Once the car is back at the factory, it’s the manufacturer's business to fix it. Until that time, how you handle the process is important. To start, take photos of the problem area identified with your car’s recall. After that, take photos of the rest of your car as if you were preparing it for sale.
While a manufacturer is likely to take good care of your vehicle while they repair it, you don’t want it returned with one problem fixed and another one created. Prevent this by taking photos of your car's condition to ensure that you have proof if a new dent or scratch comes with your car upon its return.
7. Remove all personal effects
During the recall process, while the car is being disassembled, it’s easy for your goods to get lost. From that sports bag in your boot, to the toolkit under your seat, be sure to get all goods out of the car before you send it back for a recall.
While you’re also likely to feel pretty peeved about the whole experience, it’s a nice gesture to give your car a quick vacuum before sending it away. Just because someone in the accounting department forgot to order enough parts for your model doesn't mean the guys on the factory floor should have to pay for it by cleaning up the old bananas skins in your back seat.
8. Keep good documentation along the way
One of the problems with recalls is that once your car is gone to the factory, it can be easy for its progress to get lost among the mass of other cars there. As your mechanic knows, you can’t rush repairs. Some things will just take time.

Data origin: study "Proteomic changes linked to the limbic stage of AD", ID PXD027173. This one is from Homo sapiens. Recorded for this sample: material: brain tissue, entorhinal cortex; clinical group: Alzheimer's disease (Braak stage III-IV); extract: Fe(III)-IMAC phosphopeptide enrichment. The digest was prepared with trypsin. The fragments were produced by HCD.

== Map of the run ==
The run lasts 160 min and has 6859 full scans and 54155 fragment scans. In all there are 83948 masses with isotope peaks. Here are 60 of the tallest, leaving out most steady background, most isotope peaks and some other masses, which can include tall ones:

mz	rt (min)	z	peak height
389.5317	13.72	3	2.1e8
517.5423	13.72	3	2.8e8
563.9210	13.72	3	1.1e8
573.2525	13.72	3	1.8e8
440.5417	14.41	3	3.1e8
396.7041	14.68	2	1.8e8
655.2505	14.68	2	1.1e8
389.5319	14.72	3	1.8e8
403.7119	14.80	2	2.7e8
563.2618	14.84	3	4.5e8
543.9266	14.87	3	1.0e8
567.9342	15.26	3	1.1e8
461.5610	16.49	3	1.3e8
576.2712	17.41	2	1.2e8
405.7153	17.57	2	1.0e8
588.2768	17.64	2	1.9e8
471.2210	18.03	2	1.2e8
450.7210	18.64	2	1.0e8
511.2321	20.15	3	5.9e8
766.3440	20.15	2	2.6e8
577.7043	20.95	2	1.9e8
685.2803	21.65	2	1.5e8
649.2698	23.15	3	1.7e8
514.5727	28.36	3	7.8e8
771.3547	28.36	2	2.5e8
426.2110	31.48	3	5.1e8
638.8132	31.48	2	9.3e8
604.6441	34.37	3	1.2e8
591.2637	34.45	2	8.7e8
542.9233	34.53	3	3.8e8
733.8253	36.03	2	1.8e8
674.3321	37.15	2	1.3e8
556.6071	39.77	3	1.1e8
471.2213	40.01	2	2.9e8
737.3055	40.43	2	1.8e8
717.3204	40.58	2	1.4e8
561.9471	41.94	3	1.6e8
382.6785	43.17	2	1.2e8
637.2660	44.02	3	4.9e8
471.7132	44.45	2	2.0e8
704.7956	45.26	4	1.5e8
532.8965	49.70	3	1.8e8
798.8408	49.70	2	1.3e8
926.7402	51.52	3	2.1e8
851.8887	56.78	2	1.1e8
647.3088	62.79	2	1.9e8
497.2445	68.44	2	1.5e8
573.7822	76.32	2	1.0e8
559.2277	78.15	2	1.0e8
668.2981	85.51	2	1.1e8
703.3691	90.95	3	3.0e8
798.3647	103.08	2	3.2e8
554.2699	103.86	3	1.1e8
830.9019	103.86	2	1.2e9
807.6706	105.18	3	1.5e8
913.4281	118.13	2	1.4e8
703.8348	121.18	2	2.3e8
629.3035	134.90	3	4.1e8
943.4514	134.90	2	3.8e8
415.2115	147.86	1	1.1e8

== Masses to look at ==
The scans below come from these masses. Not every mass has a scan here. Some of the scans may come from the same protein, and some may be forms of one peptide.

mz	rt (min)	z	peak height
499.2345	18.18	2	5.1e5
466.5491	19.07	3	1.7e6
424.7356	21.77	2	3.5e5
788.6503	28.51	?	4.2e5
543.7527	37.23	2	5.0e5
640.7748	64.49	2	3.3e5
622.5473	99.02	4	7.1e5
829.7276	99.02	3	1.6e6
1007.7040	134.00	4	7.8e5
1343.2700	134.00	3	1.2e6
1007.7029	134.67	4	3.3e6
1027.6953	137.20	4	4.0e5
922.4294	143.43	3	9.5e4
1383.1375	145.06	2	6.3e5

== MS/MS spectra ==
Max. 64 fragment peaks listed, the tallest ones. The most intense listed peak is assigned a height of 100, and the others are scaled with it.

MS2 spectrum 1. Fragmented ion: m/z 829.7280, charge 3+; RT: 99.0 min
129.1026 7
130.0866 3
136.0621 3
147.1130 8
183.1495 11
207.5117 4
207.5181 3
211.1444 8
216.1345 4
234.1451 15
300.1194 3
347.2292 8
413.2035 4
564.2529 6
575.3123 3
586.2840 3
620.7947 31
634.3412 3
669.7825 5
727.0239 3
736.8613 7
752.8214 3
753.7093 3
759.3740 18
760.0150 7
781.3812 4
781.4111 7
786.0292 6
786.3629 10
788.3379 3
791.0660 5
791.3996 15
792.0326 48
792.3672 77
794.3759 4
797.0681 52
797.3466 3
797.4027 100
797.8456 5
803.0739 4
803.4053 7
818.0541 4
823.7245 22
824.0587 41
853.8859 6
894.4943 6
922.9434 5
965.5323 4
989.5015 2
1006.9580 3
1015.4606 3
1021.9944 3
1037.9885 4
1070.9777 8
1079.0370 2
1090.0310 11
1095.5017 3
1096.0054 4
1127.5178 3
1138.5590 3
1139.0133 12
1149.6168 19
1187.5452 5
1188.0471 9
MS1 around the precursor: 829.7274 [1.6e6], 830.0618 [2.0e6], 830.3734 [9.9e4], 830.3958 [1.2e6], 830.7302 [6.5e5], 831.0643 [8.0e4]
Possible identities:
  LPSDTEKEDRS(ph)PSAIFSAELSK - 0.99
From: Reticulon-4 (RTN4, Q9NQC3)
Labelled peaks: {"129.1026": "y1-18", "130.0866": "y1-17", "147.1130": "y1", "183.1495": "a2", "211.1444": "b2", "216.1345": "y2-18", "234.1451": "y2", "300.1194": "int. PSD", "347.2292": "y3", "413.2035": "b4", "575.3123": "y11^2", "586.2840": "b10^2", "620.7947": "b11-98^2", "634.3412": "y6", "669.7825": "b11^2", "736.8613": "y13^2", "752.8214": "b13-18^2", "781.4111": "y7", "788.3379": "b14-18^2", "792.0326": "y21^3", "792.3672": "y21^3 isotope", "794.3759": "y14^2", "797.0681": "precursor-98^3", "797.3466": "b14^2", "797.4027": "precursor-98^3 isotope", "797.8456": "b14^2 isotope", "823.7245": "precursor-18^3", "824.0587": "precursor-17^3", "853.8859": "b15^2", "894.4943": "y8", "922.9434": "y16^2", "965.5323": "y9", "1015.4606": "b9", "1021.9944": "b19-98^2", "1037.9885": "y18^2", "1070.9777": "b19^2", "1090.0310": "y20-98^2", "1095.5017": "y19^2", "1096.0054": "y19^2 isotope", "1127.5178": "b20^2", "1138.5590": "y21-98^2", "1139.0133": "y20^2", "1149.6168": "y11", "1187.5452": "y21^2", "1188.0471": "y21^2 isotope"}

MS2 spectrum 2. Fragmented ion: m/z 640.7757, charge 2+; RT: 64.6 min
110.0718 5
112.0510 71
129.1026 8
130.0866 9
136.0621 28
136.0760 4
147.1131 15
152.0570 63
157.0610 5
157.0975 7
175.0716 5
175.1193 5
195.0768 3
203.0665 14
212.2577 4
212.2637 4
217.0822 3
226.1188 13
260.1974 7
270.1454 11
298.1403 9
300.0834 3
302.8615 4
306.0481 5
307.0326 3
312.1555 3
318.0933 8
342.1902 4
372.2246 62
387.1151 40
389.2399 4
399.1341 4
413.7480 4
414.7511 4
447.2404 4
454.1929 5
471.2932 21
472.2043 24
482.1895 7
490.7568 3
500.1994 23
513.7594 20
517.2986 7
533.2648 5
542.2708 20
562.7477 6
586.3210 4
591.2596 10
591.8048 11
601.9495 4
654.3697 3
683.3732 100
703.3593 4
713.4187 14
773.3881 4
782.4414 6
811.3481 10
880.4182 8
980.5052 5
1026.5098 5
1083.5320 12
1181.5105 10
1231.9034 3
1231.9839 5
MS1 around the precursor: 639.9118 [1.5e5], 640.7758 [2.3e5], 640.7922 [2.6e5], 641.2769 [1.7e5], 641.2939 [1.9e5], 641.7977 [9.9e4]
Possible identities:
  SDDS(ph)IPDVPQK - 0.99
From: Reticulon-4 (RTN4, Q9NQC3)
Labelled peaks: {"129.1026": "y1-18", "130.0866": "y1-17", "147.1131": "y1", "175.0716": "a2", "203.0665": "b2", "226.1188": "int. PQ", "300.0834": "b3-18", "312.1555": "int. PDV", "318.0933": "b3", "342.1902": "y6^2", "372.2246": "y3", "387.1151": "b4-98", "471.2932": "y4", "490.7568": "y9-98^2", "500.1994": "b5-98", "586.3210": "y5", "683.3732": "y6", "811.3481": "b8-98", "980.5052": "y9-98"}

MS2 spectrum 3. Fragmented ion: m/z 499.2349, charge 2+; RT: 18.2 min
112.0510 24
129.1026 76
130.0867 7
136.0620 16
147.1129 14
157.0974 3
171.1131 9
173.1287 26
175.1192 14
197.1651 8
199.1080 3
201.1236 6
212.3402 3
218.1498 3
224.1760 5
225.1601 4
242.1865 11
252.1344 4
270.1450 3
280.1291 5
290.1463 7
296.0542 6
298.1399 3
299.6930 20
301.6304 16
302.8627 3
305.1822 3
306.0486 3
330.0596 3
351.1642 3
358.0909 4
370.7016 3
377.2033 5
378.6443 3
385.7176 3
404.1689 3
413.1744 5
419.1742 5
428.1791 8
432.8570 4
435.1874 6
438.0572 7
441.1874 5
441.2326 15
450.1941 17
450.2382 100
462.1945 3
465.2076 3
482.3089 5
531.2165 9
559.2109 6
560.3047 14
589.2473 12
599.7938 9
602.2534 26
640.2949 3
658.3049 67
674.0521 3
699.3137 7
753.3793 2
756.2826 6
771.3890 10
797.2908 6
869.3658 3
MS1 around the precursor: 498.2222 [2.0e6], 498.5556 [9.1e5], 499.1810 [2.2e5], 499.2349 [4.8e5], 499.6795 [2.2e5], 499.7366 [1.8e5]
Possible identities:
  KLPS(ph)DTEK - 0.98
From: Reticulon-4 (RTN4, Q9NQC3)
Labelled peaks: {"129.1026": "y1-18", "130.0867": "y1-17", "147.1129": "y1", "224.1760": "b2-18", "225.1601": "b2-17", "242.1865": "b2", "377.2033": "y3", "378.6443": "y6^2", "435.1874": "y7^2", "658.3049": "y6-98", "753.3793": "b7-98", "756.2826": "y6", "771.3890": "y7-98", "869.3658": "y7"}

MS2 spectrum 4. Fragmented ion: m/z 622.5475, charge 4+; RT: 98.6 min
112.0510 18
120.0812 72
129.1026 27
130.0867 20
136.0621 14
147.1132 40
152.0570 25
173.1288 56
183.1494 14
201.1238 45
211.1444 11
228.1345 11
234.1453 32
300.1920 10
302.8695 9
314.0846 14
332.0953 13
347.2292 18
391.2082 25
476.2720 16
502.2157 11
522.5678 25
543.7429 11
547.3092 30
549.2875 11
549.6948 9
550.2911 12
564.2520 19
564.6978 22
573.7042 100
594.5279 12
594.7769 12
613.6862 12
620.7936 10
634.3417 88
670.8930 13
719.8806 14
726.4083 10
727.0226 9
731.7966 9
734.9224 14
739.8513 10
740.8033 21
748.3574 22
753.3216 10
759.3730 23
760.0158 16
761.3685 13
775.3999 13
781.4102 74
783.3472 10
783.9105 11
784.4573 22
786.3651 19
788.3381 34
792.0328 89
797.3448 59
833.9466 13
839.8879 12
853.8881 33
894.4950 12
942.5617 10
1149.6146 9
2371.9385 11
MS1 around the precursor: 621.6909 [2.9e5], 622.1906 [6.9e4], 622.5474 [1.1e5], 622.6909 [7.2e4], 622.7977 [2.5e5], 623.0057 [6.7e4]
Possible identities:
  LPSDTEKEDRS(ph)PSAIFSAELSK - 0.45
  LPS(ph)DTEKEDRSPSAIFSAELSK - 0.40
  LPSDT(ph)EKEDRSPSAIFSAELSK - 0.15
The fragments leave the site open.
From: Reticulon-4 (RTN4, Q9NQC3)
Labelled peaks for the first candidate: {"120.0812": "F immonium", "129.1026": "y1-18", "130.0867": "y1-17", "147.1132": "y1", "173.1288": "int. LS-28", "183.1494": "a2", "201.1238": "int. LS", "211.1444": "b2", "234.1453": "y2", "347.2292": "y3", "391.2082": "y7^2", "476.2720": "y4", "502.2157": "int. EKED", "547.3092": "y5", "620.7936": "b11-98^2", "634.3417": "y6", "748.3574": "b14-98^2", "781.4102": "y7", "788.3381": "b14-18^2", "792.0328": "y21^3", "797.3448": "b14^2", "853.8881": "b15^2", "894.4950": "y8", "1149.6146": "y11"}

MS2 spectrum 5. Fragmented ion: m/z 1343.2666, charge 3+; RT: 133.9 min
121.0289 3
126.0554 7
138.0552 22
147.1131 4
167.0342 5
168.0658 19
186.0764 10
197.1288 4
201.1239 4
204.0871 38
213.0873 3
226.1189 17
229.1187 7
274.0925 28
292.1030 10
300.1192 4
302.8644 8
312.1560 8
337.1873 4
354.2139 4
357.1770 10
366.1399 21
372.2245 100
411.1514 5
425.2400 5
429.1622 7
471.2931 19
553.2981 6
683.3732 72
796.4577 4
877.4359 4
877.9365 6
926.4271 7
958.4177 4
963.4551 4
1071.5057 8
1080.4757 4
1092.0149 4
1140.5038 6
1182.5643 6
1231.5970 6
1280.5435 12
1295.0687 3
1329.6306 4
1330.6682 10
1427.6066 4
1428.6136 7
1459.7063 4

By keeping good documentation of the day your car was sent away, an expected return date, and all other essential info, it will be much easier to track your car down in the factory later if you do encounter a delay.
9. Arrange for a loaner car (if not offered one)
You may hear the manufacturer say that your car will be back with you in a day or two, but more often than not, repairs (especially when being done across a number of affected vehicles) can balloon out in time frame. Rather than find yourself in this situation, look to arrange a hire car as soon as a recall is announced.
Once you have, talk to the manufacturer or your insurance company to see if you can receive a refund to cover the costs while your car is being repaired.
10. Be ready for a variety of outcomes
Depending on the reasons given for a recall, a variety of options may be presented to you. If it’s just a small fix, you’ll likely have no problem getting your car back relatively quickly. If it’s a bigger problem, you’ll need be prepared to make some decisions. This is particularly true if your car has already been subject to a recall before.
While many people are happy to return a car for recall, and then drive it as normal, others often wish to exchange or return a car once recalled. The fine print of the deal you made when you bought the car will be important here, but usually a manufacturer will make a couple of options available to an impacted owner in the name of customer service.
Dealing with a recall is no fun, but doing so effectively can make the process far less painful. If you find your car is recalled, be sure to follow the instructions of the manufacturer.
Then, keep good documentation along the way, and arrange for a loaner car in the meantime. Do this, and you’ll be sure to find your car back in your garage and on the road before too long.
What experience have you had with recalls? Let us know in the comments below: